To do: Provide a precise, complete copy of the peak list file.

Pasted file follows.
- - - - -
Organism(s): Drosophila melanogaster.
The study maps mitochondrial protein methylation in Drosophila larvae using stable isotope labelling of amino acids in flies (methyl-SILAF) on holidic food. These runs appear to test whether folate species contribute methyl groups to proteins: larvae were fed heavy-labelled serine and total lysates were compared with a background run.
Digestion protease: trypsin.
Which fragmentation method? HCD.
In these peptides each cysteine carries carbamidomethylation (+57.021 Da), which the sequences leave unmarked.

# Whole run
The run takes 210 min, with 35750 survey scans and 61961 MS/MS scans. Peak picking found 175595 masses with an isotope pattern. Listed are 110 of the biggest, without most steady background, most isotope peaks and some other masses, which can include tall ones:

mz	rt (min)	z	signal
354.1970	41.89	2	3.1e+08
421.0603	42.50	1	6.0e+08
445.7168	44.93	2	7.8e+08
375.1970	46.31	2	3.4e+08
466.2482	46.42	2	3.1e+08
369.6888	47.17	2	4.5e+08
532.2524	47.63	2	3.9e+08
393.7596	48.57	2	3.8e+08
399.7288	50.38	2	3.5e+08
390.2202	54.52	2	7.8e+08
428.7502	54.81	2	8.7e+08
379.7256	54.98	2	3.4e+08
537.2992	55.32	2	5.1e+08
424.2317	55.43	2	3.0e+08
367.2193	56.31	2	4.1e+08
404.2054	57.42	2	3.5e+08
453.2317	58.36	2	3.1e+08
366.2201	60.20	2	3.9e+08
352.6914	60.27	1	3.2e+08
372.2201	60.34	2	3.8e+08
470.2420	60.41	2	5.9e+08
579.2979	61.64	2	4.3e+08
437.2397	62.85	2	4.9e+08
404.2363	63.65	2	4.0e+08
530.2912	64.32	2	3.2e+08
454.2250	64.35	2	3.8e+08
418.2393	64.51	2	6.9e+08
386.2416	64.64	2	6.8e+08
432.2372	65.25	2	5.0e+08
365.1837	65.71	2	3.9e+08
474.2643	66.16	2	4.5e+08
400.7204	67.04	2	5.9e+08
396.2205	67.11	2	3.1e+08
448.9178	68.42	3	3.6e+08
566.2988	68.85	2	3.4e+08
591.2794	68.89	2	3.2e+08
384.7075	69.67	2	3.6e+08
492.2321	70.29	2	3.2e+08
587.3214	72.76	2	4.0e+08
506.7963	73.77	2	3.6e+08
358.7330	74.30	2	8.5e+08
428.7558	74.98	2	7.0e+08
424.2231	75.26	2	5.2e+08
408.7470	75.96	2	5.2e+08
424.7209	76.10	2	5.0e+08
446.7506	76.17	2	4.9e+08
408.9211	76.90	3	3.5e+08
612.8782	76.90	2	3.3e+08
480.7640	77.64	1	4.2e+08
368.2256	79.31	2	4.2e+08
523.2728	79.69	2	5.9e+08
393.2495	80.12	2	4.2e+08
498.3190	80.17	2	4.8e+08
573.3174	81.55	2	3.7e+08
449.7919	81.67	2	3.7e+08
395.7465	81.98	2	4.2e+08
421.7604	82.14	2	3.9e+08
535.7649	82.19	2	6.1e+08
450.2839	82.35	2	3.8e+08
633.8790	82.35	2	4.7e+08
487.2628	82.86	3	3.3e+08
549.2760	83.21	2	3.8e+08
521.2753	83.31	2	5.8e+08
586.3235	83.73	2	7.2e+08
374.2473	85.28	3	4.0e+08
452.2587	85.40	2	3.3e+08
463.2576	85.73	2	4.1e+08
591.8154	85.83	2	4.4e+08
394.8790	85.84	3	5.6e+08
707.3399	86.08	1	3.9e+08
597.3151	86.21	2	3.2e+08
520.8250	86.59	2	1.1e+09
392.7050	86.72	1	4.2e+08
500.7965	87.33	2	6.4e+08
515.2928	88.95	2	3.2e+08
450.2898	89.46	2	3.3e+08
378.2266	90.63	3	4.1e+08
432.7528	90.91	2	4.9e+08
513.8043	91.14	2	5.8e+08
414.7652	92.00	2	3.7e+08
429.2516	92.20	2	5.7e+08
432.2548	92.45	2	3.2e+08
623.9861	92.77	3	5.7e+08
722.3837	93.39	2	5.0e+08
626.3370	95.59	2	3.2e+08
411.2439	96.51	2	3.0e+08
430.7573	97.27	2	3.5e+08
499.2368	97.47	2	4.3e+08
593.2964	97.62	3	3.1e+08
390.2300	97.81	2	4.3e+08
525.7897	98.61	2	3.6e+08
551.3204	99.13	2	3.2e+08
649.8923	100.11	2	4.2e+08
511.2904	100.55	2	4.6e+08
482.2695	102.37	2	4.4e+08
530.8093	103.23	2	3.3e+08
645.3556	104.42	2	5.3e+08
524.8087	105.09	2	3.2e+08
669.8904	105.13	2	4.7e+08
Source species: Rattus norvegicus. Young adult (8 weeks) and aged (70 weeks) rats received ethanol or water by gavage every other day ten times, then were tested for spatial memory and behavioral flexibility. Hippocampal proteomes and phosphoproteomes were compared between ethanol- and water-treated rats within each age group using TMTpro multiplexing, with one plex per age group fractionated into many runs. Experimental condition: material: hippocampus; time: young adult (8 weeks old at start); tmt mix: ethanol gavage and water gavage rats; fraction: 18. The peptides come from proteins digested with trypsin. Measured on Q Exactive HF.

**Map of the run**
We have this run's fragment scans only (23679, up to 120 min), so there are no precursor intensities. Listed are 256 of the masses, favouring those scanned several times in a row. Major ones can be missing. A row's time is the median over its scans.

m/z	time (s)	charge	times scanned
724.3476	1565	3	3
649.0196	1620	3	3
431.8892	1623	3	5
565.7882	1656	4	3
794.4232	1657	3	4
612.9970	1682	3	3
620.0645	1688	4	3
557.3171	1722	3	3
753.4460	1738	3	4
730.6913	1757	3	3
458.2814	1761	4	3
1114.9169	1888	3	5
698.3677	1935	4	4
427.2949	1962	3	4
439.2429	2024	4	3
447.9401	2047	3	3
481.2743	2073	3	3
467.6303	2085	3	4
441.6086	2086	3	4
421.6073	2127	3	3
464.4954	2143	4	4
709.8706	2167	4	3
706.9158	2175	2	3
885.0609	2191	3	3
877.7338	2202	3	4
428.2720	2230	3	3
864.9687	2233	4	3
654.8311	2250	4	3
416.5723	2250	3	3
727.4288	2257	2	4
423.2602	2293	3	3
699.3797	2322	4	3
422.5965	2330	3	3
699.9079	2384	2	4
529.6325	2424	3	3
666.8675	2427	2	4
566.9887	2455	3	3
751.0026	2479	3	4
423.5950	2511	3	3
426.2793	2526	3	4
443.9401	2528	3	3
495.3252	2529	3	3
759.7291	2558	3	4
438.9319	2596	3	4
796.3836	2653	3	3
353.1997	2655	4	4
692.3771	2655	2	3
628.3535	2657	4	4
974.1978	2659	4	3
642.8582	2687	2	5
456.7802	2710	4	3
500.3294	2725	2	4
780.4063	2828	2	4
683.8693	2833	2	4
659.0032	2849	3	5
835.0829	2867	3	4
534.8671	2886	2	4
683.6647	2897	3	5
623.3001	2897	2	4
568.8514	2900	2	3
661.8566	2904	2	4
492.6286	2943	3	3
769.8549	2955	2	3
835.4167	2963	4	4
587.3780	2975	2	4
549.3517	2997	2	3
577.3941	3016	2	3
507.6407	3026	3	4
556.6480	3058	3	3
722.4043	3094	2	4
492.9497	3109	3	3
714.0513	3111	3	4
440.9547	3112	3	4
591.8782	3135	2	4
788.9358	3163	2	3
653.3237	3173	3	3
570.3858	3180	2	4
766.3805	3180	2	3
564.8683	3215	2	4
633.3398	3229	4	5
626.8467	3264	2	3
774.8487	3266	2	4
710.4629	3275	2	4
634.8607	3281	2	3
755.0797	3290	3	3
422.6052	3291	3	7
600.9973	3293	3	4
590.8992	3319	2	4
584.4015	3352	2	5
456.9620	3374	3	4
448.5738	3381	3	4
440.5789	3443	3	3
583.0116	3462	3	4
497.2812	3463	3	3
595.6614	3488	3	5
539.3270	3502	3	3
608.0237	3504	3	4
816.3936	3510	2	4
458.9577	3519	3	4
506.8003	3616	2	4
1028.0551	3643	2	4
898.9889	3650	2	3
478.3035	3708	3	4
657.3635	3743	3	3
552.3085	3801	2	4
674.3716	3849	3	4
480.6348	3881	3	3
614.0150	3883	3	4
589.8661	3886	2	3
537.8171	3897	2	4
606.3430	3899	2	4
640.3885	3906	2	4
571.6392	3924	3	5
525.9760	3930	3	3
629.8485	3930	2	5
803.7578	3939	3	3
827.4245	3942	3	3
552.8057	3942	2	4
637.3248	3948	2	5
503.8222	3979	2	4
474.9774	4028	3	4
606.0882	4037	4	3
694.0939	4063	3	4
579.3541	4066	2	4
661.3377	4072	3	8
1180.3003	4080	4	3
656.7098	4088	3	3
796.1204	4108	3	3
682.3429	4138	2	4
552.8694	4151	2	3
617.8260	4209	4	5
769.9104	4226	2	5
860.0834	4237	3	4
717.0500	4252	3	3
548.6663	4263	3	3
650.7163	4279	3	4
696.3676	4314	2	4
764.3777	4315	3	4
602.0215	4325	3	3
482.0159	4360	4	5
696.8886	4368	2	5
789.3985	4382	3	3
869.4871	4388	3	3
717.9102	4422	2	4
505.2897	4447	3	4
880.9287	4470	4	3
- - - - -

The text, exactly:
Organism(s): Drosophila melanogaster.
The study maps mitochondrial protein methylation in Drosophila larvae using stable isotope labelling of amino acids in flies (methyl-SILAF) on holidic food. These runs appear to test whether folate species contribute methyl groups to proteins: larvae were fed heavy-labelled serine and total lysates were compared with a background run.
Digestion protease: trypsin.
Which fragmentation method? HCD.
In these peptides each cysteine carries carbamidomethylation (+57.021 Da), which the sequences leave unmarked.

# Whole run
The run takes 210 min, with 35750 survey scans and 61961 MS/MS scans. Peak picking found 175595 masses with an isotope pattern. Listed are 110 of the biggest, without most steady background, most isotope peaks and some other masses, which can include tall ones:

mz	rt (min)	z	signal
354.1970	41.89	2	3.1e+08
421.0603	42.50	1	6.0e+08
445.7168	44.93	2	7.8e+08
375.1970	46.31	2	3.4e+08
466.2482	46.42	2	3.1e+08
369.6888	47.17	2	4.5e+08
532.2524	47.63	2	3.9e+08
393.7596	48.57	2	3.8e+08
399.7288	50.38	2	3.5e+08
390.2202	54.52	2	7.8e+08
428.7502	54.81	2	8.7e+08
379.7256	54.98	2	3.4e+08
537.2992	55.32	2	5.1e+08
424.2317	55.43	2	3.0e+08
367.2193	56.31	2	4.1e+08
404.2054	57.42	2	3.5e+08
453.2317	58.36	2	3.1e+08
366.2201	60.20	2	3.9e+08
352.6914	60.27	1	3.2e+08
372.2201	60.34	2	3.8e+08
470.2420	60.41	2	5.9e+08
579.2979	61.64	2	4.3e+08
437.2397	62.85	2	4.9e+08
404.2363	63.65	2	4.0e+08
530.2912	64.32	2	3.2e+08
454.2250	64.35	2	3.8e+08
418.2393	64.51	2	6.9e+08
386.2416	64.64	2	6.8e+08
432.2372	65.25	2	5.0e+08
365.1837	65.71	2	3.9e+08
474.2643	66.16	2	4.5e+08
400.7204	67.04	2	5.9e+08
396.2205	67.11	2	3.1e+08
448.9178	68.42	3	3.6e+08
566.2988	68.85	2	3.4e+08
591.2794	68.89	2	3.2e+08
384.7075	69.67	2	3.6e+08
492.2321	70.29	2	3.2e+08
587.3214	72.76	2	4.0e+08
506.7963	73.77	2	3.6e+08
358.7330	74.30	2	8.5e+08
428.7558	74.98	2	7.0e+08
424.2231	75.26	2	5.2e+08
408.7470	75.96	2	5.2e+08
424.7209	76.10	2	5.0e+08
446.7506	76.17	2	4.9e+08
408.9211	76.90	3	3.5e+08
612.8782	76.90	2	3.3e+08
480.7640	77.64	1	4.2e+08
368.2256	79.31	2	4.2e+08
523.2728	79.69	2	5.9e+08
393.2495	80.12	2	4.2e+08
498.3190	80.17	2	4.8e+08
573.3174	81.55	2	3.7e+08
449.7919	81.67	2	3.7e+08
395.7465	81.98	2	4.2e+08
421.7604	82.14	2	3.9e+08
535.7649	82.19	2	6.1e+08
450.2839	82.35	2	3.8e+08
633.8790	82.35	2	4.7e+08
487.2628	82.86	3	3.3e+08
549.2760	83.21	2	3.8e+08
521.2753	83.31	2	5.8e+08
586.3235	83.73	2	7.2e+08
374.2473	85.28	3	4.0e+08
452.2587	85.40	2	3.3e+08
463.2576	85.73	2	4.1e+08
591.8154	85.83	2	4.4e+08
394.8790	85.84	3	5.6e+08
707.3399	86.08	1	3.9e+08
597.3151	86.21	2	3.2e+08
520.8250	86.59	2	1.1e+09
392.7050	86.72	1	4.2e+08
500.7965	87.33	2	6.4e+08
515.2928	88.95	2	3.2e+08
450.2898	89.46	2	3.3e+08
378.2266	90.63	3	4.1e+08
432.7528	90.91	2	4.9e+08
513.8043	91.14	2	5.8e+08
414.7652	92.00	2	3.7e+08
429.2516	92.20	2	5.7e+08
432.2548	92.45	2	3.2e+08
623.9861	92.77	3	5.7e+08
722.3837	93.39	2	5.0e+08
626.3370	95.59	2	3.2e+08
411.2439	96.51	2	3.0e+08
430.7573	97.27	2	3.5e+08
499.2368	97.47	2	4.3e+08
593.2964	97.62	3	3.1e+08
390.2300	97.81	2	4.3e+08
525.7897	98.61	2	3.6e+08
551.3204	99.13	2	3.2e+08
649.8923	100.11	2	4.2e+08
511.2904	100.55	2	4.6e+08
482.2695	102.37	2	4.4e+08
530.8093	103.23	2	3.3e+08
645.3556	104.42	2	5.3e+08
524.8087	105.09	2	3.2e+08
669.8904	105.13	2	4.7e+08
Source species: Rattus norvegicus. Young adult (8 weeks) and aged (70 weeks) rats received ethanol or water by gavage every other day ten times, then were tested for spatial memory and behavioral flexibility. Hippocampal proteomes and phosphoproteomes were compared between ethanol- and water-treated rats within each age group using TMTpro multiplexing, with one plex per age group fractionated into many runs. Experimental condition: material: hippocampus; time: young adult (8 weeks old at start); tmt mix: ethanol gavage and water gavage rats; fraction: 18. The peptides come from proteins digested with trypsin. Measured on Q Exactive HF.

**Map of the run**
We have this run's fragment scans only (23679, up to 120 min), so there are no precursor intensities. Listed are 256 of the masses, favouring those scanned several times in a row. Major ones can be missing. A row's time is the median over its scans.

m/z	time (s)	charge	times scanned
724.3476	1565	3	3
649.0196	1620	3	3
431.8892	1623	3	5
565.7882	1656	4	3
794.4232	1657	3	4
612.9970	1682	3	3
620.0645	1688	4	3
557.3171	1722	3	3
753.4460	1738	3	4
730.6913	1757	3	3
458.2814	1761	4	3
1114.9169	1888	3	5
698.3677	1935	4	4
427.2949	1962	3	4
439.2429	2024	4	3
447.9401	2047	3	3
481.2743	2073	3	3
467.6303	2085	3	4
441.6086	2086	3	4
421.6073	2127	3	3
464.4954	2143	4	4
709.8706	2167	4	3
706.9158	2175	2	3
885.0609	2191	3	3
877.7338	2202	3	4
428.2720	2230	3	3
864.9687	2233	4	3
654.8311	2250	4	3
416.5723	2250	3	3
727.4288	2257	2	4
423.2602	2293	3	3
699.3797	2322	4	3
422.5965	2330	3	3
699.9079	2384	2	4
529.6325	2424	3	3
666.8675	2427	2	4
566.9887	2455	3	3
751.0026	2479	3	4
423.5950	2511	3	3
426.2793	2526	3	4
443.9401	2528	3	3
495.3252	2529	3	3
759.7291	2558	3	4
438.9319	2596	3	4
796.3836	2653	3	3
353.1997	2655	4	4
692.3771	2655	2	3
628.3535	2657	4	4
974.1978	2659	4	3
642.8582	2687	2	5
456.7802	2710	4	3
500.3294	2725	2	4
780.4063	2828	2	4
683.8693	2833	2	4
659.0032	2849	3	5
835.0829	2867	3	4
534.8671	2886	2	4
683.6647	2897	3	5
623.3001	2897	2	4
568.8514	2900	2	3
661.8566	2904	2	4
492.6286	2943	3	3
769.8549	2955	2	3
835.4167	2963	4	4
587.3780	2975	2	4
549.3517	2997	2	3
577.3941	3016	2	3
507.6407	3026	3	4
556.6480	3058	3	3
722.4043	3094	2	4
492.9497	3109	3	3
714.0513	3111	3	4
440.9547	3112	3	4
591.8782	3135	2	4
788.9358	3163	2	3
653.3237	3173	3	3
570.3858	3180	2	4
766.3805	3180	2	3
564.8683	3215	2	4
633.3398	3229	4	5
626.8467	3264	2	3
774.8487	3266	2	4
710.4629	3275	2	4
634.8607	3281	2	3
755.0797	3290	3	3
422.6052	3291	3	7
600.9973	3293	3	4
590.8992	3319	2	4
584.4015	3352	2	5
456.9620	3374	3	4
448.5738	3381	3	4
440.5789	3443	3	3
583.0116	3462	3	4
497.2812	3463	3	3
595.6614	3488	3	5
539.3270	3502	3	3
608.0237	3504	3	4
816.3936	3510	2	4
458.9577	3519	3	4
506.8003	3616	2	4
1028.0551	3643	2	4
898.9889	3650	2	3
478.3035	3708	3	4
657.3635	3743	3	3
552.3085	3801	2	4
674.3716	3849	3	4
480.6348	3881	3	3
614.0150	3883	3	4
589.8661	3886	2	3
537.8171	3897	2	4
606.3430	3899	2	4
640.3885	3906	2	4
571.6392	3924	3	5
525.9760	3930	3	3
629.8485	3930	2	5
803.7578	3939	3	3
827.4245	3942	3	3
552.8057	3942	2	4
637.3248	3948	2	5
503.8222	3979	2	4
474.9774	4028	3	4
606.0882	4037	4	3
694.0939	4063	3	4
579.3541	4066	2	4
661.3377	4072	3	8
1180.3003	4080	4	3
656.7098	4088	3	3
796.1204	4108	3	3
682.3429	4138	2	4
552.8694	4151	2	3
617.8260	4209	4	5
769.9104	4226	2	5
860.0834	4237	3	4
717.0500	4252	3	3
548.6663	4263	3	3
650.7163	4279	3	4
696.3676	4314	2	4
764.3777	4315	3	4
602.0215	4325	3	3
482.0159	4360	4	5
696.8886	4368	2	5
789.3985	4382	3	3
869.4871	4388	3	3
717.9102	4422	2	4
505.2897	4447	3	4
880.9287	4470	4	3